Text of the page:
Whether you’re new to shooting, or you just always seem to forget one thing when packing for a day’s shooting, this guide will help make sure you have everything you need for a successful day out.
Do I need a Game licence?
According to the British Association for Shooting & Conservation (as of November 2011):
“It has not been a requirement to hold a game licence to kill or deal in game in England and Wales since 1 August 2007.
Game licences and game dealers licences have been abolished in Scotland with effect from 7 April 2011 when the new Wildlife and Natural Environment (Scotland) Bill was passed. With effect from 13 June 2011 the requirement to have a licence to kill game or deal in game has been abolished in Northern Ireland. This came into effect with the passing of the Wildlife and Natural Environment Act 2011.”
For the avoidance of doubt, you should always have this with you whenever you shooting. You never know what might happen on the day and who might happen along and ask to see your certificate. There have been plenty of occasions where police have turned up at the pub during a shoot lunch and asked to see the certificates only to confiscate the guns of those who don’t have one until they can produce it.
Whilst on the legal side of things, make sure you keep your gun with you at all times. Take it into the house or pub for lunch and then again for tea etc. Make sure that the hotel you are staying in has a safe for overnight storage.
Obviously, the most important thing to bring is your gun. Carry your shotgun or rifle in style with the Laksen Elveden Gun Slip – handmade in Spain using authentic Scottish tweed with full-grain Italian leather trim and solid brass fittings, with a sheepskin lining for added protection.
Equally as important as your gun are your cartridges. Be sure to also invest in a quality cartridge bag. Having a bag keeps your cartridges in one place and protects them from damage. The Elveden Cartridge Bag matches the slip we recommended above. Make sure you have plenty of cartridges – you never know when you might be on the hot peg all day and running out is just a complete disaster to say nothing of being a slight to your host.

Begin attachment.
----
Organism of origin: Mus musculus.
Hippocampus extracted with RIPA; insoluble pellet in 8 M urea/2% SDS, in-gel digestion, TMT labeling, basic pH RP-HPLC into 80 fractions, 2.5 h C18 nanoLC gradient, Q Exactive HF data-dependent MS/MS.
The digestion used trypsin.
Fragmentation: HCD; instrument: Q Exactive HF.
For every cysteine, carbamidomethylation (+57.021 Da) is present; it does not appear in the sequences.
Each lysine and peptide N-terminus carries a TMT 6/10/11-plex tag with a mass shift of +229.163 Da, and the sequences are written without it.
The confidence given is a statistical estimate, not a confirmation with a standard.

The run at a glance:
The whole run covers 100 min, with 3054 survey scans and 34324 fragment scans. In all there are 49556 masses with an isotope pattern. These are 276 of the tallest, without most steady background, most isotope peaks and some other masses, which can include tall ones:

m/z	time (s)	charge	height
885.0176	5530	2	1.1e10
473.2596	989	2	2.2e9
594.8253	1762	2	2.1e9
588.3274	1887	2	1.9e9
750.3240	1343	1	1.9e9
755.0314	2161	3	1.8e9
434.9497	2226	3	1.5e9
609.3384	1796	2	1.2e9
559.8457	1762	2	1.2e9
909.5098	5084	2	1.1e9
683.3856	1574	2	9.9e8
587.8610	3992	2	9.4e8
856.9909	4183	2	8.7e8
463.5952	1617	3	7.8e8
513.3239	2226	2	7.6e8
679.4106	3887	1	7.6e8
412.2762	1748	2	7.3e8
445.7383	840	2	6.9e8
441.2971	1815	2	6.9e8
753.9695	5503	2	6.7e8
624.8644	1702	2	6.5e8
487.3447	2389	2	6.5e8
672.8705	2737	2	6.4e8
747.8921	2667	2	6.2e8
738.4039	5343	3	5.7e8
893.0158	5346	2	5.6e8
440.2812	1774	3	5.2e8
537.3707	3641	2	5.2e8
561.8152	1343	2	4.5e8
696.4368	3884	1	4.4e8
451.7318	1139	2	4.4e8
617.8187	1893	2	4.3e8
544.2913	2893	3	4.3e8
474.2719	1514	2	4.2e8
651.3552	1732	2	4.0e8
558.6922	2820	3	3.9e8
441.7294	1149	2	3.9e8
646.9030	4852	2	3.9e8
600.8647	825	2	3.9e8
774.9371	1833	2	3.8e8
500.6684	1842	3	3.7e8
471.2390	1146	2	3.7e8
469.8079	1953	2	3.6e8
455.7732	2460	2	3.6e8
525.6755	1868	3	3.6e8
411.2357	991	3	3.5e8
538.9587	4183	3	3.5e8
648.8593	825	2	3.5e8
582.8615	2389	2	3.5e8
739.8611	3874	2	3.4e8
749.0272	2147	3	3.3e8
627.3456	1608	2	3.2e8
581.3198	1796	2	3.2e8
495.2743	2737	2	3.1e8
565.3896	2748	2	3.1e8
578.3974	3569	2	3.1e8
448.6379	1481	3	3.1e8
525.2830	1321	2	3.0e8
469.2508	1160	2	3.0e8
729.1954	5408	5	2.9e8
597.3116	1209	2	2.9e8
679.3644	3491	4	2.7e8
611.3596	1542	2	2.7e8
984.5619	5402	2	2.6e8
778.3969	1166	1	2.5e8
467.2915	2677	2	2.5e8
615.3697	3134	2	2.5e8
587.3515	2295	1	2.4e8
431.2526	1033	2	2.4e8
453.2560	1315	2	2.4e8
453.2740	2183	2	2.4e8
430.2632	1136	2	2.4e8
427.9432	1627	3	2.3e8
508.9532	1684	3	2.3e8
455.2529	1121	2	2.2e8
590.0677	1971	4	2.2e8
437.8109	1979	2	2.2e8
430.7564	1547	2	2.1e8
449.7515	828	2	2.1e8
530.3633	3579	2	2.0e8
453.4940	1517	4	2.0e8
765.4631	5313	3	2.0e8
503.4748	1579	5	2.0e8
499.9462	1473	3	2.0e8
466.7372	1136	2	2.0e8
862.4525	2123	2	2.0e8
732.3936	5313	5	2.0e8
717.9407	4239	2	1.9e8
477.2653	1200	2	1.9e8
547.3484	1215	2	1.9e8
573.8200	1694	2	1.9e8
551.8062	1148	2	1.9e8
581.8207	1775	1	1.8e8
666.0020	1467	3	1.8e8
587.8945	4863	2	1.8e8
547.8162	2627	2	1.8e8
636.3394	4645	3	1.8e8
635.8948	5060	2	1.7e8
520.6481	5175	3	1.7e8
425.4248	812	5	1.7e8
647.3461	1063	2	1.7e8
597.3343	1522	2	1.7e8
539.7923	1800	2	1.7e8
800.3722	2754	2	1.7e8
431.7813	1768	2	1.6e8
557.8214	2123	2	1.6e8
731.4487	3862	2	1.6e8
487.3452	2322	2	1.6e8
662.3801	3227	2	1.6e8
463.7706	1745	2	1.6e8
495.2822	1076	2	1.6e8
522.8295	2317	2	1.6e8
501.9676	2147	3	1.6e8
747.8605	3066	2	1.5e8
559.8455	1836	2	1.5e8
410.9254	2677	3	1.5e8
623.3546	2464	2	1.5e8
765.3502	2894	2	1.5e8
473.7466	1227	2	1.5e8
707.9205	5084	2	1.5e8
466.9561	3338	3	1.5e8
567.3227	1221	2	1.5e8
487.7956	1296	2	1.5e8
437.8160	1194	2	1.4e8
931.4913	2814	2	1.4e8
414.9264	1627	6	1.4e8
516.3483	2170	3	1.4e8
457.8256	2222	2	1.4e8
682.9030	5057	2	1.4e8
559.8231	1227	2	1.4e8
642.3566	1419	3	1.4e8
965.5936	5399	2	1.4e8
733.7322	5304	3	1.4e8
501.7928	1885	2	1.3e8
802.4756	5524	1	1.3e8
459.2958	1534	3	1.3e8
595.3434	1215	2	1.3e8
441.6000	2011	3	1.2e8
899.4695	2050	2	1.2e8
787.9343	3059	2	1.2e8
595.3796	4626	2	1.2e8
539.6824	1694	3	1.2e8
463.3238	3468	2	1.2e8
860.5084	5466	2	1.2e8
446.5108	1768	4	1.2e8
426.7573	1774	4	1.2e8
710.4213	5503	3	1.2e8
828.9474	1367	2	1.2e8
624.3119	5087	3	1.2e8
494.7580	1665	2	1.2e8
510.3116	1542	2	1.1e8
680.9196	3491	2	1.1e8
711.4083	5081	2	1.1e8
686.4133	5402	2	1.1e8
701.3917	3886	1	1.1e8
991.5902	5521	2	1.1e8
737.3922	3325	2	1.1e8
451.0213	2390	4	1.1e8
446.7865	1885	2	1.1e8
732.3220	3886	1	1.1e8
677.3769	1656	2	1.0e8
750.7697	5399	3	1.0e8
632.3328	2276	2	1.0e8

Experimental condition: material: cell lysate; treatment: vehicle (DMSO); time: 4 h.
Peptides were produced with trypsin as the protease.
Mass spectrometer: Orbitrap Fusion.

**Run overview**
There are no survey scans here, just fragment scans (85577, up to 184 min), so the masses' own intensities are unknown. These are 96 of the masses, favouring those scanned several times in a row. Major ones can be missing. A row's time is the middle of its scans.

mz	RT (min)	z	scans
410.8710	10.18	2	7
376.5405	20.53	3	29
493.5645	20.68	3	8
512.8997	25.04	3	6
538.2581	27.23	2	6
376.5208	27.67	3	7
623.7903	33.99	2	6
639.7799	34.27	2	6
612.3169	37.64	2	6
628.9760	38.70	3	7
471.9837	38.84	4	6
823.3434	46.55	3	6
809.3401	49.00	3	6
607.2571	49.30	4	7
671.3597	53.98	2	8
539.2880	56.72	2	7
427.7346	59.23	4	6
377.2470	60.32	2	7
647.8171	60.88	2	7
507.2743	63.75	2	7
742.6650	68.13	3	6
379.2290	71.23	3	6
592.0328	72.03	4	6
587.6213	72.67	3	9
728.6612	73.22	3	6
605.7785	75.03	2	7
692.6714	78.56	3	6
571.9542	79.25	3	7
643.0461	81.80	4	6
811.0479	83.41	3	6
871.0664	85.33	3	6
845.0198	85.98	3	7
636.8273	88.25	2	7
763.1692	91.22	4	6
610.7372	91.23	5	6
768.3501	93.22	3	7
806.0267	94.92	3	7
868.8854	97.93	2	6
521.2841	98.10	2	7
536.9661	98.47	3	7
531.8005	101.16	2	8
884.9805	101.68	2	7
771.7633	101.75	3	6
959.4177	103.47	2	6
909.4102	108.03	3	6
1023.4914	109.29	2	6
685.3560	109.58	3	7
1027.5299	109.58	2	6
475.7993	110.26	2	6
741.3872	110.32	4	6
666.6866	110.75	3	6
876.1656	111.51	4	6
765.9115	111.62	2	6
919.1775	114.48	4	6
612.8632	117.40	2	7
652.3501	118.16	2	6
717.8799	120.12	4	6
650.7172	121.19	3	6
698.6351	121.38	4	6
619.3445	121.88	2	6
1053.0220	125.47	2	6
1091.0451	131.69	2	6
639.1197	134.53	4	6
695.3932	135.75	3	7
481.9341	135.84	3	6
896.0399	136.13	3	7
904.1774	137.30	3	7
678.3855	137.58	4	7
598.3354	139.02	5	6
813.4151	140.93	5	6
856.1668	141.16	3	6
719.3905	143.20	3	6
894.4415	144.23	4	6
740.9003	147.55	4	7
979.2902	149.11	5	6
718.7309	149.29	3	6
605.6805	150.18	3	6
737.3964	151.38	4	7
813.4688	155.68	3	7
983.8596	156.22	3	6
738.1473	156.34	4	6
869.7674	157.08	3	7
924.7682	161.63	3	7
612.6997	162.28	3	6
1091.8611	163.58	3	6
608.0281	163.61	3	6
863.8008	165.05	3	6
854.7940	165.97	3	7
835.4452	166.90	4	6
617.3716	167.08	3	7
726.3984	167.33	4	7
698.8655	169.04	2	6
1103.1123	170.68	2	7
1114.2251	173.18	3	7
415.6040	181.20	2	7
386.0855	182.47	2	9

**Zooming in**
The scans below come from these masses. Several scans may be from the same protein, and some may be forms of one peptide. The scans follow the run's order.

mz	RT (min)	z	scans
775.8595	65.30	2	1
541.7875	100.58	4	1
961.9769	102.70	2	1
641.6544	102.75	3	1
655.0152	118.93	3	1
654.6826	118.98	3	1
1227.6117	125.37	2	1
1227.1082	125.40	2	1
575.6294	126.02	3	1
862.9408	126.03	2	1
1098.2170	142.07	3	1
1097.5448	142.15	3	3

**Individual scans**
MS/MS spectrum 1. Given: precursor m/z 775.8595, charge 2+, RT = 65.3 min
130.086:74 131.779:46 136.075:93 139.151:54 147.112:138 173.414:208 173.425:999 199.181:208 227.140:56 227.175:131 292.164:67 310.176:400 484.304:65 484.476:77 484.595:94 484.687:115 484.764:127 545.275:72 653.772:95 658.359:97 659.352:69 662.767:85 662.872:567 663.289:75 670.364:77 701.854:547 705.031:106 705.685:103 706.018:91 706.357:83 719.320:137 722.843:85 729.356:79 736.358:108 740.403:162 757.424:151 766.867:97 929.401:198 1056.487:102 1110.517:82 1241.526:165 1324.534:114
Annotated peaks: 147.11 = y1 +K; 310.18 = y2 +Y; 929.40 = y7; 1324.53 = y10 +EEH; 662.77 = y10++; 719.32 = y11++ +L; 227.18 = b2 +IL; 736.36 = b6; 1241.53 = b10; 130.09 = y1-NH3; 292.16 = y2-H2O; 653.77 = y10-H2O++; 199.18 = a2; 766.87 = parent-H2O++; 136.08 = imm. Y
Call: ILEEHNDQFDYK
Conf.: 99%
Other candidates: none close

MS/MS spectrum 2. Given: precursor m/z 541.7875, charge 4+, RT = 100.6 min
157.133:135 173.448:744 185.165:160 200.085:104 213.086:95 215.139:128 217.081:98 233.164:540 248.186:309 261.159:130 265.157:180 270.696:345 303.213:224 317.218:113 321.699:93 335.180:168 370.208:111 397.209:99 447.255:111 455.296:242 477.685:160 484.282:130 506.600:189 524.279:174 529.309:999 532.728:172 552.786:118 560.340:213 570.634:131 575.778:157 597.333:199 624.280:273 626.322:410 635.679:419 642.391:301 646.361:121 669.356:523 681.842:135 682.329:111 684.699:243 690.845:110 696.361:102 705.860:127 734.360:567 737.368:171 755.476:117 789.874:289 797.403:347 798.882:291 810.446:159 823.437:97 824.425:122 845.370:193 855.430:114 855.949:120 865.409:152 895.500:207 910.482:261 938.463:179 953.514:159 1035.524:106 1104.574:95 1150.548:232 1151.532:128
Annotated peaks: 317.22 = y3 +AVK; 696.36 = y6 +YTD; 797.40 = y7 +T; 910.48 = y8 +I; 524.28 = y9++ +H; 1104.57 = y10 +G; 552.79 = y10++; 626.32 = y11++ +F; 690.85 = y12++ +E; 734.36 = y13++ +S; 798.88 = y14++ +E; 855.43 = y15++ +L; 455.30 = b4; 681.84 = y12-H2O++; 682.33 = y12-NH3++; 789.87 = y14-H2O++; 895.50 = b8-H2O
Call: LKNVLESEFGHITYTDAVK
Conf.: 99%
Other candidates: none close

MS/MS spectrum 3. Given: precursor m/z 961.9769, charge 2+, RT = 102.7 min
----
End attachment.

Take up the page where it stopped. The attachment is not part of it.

Damage to your ears from the extremely loud sound of a shot can have long lasting effects – even if you don’t feel it at the time. Protect your ears with a set of ear plugs. We offer two options for full ear protection – The Decoy Earplugs are a simple, cost efficient solution to protect your hearing.
Particularly important if you are staying away from home. Like washing up, you gun is much better cleaned immediately after use. We have a range of cleaning kits all of which are perfect for packing into your gun case.
Whilst not essential if you are driving too and from a shoot in the day, we would still recommend transporting your gun in a case rather than in it’s slip. It will give your gun proper protection and prevent any damage if you have to brake suddenly or if something falls on it. There is nothing worse than getting to the shoot and finding your gun is out of commission!! A gun case is essential if you are taking the train and we have also have a selection of airline approved gun cases for those who might be flying – check with the airline that they will transport your gun before you book.
The Right Shooting Clothing
A pair of quality wellies will keep your feet warm and dry. Plus, the traditional appearance will add to the overall look, should you choose a traditional tweed outfit such as the one we’ve recommended in this guide. We recommend the Gateway 1 Pheasant Game 18″ 5mm Wellington Boots for the confidence of knowing that your feet are going to stay warm and dry to let you get on with enjoying your day. We also offer a ladies version of the popular Gateway 1 Pheasant boots. These are shorter in height than the men’s version – perfect for not grabbing behind the knee.